Category Archives: Fig Tree

Book Review: The Buddha in the Attic by Julie Otsuka

Title: The Buddha in the Attic
Author: Julie Otsuka
Publisher: Penguin Fig Tree
ISBN: 9781905490875
Genre: Literary Fiction, Short Stories
Pages: 129
Source: Personal Copy
Rating: 5/5

What does home mean to you? That was a very difficult question posed to me at the end of “The Buddha in the Attic” by Julie Otsuka. Julie Otsuka’s book is about immigrant Japanese women, set about a century ago, who have come to America to their husbands and new lives. Their lives away from their homes to create new ones – the magic and dream of America that once existed, is revived in this beautifully written short book.

The eight almost inter-linked (because of the theme) and yet isolated (because of what each story centers on) stories are real, heartbreaking and sometimes hopeful. For me immigration has not been an alien concept. I have heard stories from my grandparents about how they had to move from Pakistan to India during Partition (though it is very different from these tales) and it does ring a bell when I read anything about leaving your country for a new one. To start anew and especially when you are expected to be the obedient Japanese wife to her husband who has not told her about the truth of his job, what she would have to undergo in a strange place and what her life would be like. These women worked from dawn to dusk, lived with men who they did not love or loved but their love was not returned. They worked in fields, as maids, as anything, as long as it was work and paid them.

I had read a part of this book; the first story that is, “Come, Japanese!” in a Granta series titled, “Aliens” and was immediately taken in by it. I knew then that I would read it when it would be made available. The stories are subtle, sharp and sometimes they wrench the heart and make you want more. The basic idea of having to master a new language after say thirteen years (as young) or thirty seven (as old) of thinking and dreaming in Japanese is a task for these women. Otsuka follows these women as they enter the early days of WWII, when entire Japanese-American communities disappeared (Pearl Harbor and Hiroshima and Nagasaki being the reasons) to their relocation to desert camps.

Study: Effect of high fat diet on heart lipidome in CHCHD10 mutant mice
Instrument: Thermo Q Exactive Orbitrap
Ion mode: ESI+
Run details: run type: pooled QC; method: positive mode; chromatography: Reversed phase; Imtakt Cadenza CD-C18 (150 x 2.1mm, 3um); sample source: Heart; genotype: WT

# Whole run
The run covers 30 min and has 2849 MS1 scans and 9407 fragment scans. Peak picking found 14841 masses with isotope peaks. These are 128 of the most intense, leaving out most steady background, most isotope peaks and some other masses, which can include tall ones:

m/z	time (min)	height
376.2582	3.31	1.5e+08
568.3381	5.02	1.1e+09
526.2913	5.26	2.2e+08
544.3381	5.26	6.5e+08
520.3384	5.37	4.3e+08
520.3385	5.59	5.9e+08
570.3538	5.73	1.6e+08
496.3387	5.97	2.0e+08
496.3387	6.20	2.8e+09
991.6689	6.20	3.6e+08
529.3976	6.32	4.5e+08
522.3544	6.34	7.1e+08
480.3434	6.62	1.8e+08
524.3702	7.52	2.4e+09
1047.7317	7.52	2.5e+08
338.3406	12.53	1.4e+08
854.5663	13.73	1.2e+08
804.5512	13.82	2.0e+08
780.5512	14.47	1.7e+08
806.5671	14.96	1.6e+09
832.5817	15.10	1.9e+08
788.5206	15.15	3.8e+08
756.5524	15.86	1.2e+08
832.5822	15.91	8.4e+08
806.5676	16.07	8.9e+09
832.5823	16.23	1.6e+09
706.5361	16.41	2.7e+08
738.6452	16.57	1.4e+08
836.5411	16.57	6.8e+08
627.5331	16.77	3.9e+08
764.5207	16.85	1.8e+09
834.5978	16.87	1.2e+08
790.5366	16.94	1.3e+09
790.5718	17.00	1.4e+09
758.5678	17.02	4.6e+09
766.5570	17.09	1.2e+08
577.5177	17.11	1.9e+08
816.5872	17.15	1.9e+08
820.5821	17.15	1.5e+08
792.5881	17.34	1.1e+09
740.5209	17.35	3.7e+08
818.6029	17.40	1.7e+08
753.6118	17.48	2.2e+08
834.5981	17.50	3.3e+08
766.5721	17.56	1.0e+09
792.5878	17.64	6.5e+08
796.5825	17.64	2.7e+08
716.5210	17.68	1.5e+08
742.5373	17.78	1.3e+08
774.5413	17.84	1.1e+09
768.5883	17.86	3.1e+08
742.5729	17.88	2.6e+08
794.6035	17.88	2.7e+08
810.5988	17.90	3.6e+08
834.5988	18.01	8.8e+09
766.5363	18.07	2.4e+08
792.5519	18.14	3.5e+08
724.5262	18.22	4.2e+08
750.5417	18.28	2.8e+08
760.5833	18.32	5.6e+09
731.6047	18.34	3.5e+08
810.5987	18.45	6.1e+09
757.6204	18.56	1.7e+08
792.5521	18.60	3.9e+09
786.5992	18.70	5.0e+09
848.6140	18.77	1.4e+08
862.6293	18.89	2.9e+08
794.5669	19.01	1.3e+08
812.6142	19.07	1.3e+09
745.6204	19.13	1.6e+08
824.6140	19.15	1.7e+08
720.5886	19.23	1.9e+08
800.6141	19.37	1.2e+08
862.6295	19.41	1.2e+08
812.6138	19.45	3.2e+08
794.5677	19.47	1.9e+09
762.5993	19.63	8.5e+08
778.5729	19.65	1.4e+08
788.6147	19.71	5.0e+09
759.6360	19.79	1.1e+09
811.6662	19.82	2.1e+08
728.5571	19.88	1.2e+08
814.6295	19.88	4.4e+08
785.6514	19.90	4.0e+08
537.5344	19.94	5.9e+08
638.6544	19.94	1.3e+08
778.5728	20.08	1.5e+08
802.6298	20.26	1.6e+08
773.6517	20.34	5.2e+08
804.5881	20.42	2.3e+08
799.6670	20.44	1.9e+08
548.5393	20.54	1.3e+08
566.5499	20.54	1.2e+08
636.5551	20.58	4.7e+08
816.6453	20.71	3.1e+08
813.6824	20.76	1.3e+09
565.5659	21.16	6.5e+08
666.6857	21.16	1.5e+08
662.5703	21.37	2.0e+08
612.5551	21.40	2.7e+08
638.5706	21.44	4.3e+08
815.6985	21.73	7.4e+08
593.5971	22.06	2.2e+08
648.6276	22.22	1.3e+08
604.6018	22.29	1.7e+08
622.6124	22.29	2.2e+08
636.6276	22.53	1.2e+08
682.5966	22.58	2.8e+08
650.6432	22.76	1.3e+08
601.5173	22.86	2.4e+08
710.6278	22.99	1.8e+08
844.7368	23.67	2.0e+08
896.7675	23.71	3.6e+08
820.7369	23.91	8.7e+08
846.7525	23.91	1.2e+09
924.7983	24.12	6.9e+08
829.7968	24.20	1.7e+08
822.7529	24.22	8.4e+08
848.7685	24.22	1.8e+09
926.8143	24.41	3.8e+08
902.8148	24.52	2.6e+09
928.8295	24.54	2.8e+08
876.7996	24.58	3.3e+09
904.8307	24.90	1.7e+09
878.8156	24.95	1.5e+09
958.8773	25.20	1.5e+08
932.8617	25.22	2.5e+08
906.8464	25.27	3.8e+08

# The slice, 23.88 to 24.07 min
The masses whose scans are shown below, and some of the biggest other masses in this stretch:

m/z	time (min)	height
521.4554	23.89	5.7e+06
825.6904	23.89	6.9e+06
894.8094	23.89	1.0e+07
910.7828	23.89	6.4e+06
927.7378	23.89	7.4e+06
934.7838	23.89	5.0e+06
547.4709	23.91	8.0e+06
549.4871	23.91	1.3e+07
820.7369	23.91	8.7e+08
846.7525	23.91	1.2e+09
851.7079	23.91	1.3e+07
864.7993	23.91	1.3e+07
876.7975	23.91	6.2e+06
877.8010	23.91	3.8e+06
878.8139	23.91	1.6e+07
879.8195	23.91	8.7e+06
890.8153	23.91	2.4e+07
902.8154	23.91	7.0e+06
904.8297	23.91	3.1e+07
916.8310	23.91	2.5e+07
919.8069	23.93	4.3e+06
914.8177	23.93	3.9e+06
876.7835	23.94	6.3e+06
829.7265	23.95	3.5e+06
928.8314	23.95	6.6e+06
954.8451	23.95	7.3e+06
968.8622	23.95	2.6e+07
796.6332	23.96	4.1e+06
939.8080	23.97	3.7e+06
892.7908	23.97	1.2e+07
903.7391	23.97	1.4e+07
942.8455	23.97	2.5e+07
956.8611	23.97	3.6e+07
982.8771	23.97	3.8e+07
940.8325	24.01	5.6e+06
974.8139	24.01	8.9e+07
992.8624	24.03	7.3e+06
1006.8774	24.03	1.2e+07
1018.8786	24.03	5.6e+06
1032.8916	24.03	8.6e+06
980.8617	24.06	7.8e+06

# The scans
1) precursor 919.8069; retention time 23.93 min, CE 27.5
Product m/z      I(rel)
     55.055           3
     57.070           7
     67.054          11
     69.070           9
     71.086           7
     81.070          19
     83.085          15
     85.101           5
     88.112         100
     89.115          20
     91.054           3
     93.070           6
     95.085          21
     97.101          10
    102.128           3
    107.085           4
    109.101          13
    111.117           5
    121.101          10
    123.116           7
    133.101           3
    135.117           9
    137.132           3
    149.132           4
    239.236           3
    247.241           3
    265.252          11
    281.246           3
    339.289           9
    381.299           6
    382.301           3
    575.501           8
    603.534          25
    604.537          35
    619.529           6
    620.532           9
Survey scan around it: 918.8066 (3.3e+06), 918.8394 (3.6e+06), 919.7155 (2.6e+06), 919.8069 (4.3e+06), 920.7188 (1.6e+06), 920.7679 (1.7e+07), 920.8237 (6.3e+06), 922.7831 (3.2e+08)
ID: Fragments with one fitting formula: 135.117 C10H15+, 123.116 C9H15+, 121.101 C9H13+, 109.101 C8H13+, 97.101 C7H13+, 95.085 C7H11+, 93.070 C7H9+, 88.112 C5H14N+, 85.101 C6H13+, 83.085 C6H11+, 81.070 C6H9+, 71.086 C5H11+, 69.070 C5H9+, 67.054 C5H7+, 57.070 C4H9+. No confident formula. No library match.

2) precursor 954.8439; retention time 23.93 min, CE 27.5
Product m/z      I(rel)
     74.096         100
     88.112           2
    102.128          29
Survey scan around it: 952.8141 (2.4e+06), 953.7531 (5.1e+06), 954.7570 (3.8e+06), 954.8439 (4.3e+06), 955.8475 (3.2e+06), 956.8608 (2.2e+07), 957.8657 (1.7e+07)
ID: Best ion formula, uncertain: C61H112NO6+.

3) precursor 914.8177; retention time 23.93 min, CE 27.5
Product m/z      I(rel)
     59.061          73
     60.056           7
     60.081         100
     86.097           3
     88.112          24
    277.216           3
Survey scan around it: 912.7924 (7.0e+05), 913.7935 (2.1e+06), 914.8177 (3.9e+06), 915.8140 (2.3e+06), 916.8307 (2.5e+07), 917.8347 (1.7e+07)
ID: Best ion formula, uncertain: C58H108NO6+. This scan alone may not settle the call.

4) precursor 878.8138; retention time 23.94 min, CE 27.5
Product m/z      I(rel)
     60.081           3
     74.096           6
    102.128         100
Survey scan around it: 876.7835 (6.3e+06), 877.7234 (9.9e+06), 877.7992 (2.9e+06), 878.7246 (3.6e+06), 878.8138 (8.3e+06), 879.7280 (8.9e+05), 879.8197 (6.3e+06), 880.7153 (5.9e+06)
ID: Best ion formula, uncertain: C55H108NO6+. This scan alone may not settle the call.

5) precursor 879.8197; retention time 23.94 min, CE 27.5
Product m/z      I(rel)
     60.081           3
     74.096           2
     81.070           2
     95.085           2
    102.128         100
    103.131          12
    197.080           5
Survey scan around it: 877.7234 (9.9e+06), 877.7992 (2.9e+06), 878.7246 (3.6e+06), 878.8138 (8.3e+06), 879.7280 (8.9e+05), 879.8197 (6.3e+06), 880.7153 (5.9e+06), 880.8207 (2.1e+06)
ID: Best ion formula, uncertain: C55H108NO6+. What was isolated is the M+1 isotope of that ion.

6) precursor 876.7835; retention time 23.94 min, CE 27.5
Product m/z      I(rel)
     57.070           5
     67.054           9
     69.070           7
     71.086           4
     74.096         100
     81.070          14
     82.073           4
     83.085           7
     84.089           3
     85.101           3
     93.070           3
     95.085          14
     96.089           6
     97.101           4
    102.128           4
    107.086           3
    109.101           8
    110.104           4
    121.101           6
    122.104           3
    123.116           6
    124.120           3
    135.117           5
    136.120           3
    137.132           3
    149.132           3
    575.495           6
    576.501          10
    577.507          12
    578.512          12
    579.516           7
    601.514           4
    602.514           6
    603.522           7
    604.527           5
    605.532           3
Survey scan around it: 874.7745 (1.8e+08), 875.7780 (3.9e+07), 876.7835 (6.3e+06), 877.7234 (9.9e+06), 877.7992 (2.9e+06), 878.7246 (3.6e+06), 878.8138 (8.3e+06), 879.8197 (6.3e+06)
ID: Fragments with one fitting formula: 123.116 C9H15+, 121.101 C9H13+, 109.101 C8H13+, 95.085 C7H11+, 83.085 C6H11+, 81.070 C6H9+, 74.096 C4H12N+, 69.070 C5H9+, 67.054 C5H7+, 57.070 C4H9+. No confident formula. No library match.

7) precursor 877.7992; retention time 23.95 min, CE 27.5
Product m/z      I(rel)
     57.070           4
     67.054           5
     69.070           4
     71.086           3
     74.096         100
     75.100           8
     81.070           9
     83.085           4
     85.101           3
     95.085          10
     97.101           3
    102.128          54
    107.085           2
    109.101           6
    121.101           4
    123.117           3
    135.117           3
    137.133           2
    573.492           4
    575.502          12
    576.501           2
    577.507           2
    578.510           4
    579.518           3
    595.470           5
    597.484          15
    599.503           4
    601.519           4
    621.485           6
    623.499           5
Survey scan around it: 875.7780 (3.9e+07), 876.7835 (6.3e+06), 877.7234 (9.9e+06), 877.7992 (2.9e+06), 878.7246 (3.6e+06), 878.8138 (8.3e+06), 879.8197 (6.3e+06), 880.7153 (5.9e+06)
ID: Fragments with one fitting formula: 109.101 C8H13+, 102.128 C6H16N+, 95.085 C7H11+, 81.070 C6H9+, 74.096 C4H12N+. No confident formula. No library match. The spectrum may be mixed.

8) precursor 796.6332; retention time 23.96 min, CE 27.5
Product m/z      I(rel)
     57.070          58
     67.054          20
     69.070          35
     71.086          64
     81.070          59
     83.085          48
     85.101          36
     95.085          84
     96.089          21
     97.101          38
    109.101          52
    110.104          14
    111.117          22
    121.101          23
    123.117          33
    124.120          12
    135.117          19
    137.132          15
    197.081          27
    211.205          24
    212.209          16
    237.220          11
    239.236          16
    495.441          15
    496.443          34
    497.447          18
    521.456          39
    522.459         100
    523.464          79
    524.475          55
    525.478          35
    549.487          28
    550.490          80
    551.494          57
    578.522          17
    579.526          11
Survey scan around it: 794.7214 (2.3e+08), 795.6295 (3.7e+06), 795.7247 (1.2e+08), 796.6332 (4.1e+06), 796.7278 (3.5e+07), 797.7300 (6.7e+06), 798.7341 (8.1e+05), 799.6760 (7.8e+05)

The Buddha in the Attic is about the human touch. Always about it. Julie Otsuka does not for once waver from it. The writing is beautiful and easy to read, without losing the emotion it wants to convey. At the heart of the book, there is a lot of hope and love for the women in strange ways. I cannot for one wait to read her first book, “When the Emperor was Divine”.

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Book Review: Chanel: An Intimate Life by Lisa Chaney

Title: Chanel: An Intimate Life
Author: Lisa Chaney
Publisher: Fig Tree, Penguin Group, Penguin Books
ISBN: 978-1-905-49036-3
Genre: Non-Fiction, Biography
Pages: 496
Source: Publisher
Rating: 4/5

One icon that instantly comes to my mind is “Coco Chanel” and it is not because of the laurels. It is because of the life she led. So when I received a detailed biography of Chanel’s life, I jumped at it and finished it in a matter of two days. Prior to this I had seen the movie based on her life, “Coco Chanel” starring Shirley MacLaine (who by the way made a perfect Chanel in her later years) and wanted to know about the designer who ruled the fashion scene for years.

Lisa Chaney’s book, “Chanel – An Intimate Life” is the most comprehensive biography there is on Chanel’s life and I say this after the research I have done on works written on her. Chanel not only chronicles Coco’s life before she turned Coco, but also proves to be an entertaining read.

The sadness and deprivation of her early years are heartbreaking – when the family did not have enough to eat and survive. Lisa then moves on from here to her emergence into fashionable society and the love affairs that defined her, to the man she loved the most and lost (Arthur ‘Boy’ Capel), to the point when she became a brand thereby changing the face of fashion to the war years as well as the loneliness of her later years to the re-emergence of Chanel in fashion.

Chaney clearly has the extraordinary ability to enter into and make her readers also understand the lives of people who were closely connected to Chanel. The writing did get pedantic in parts; however I ignored it because the rest of it was beautifully written. I liked how the author described the times Chanel lived in and how difficult it was then for any “new fashion sense” to make its presence felt. The analysis of the artistic scene then (Dali, Picasso, Cocteau) had a great impact on Chanel’s work and Lisa has given us a brilliant take there in most chapters.

Chaney’s book is an honest attempt to detail one of the most talked about lives in Fashion. It is a moving portrayal of a strong woman who did not let go of what she thought and believed in. Chanel makes for a great read.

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Coco Chanel: An Intimate Life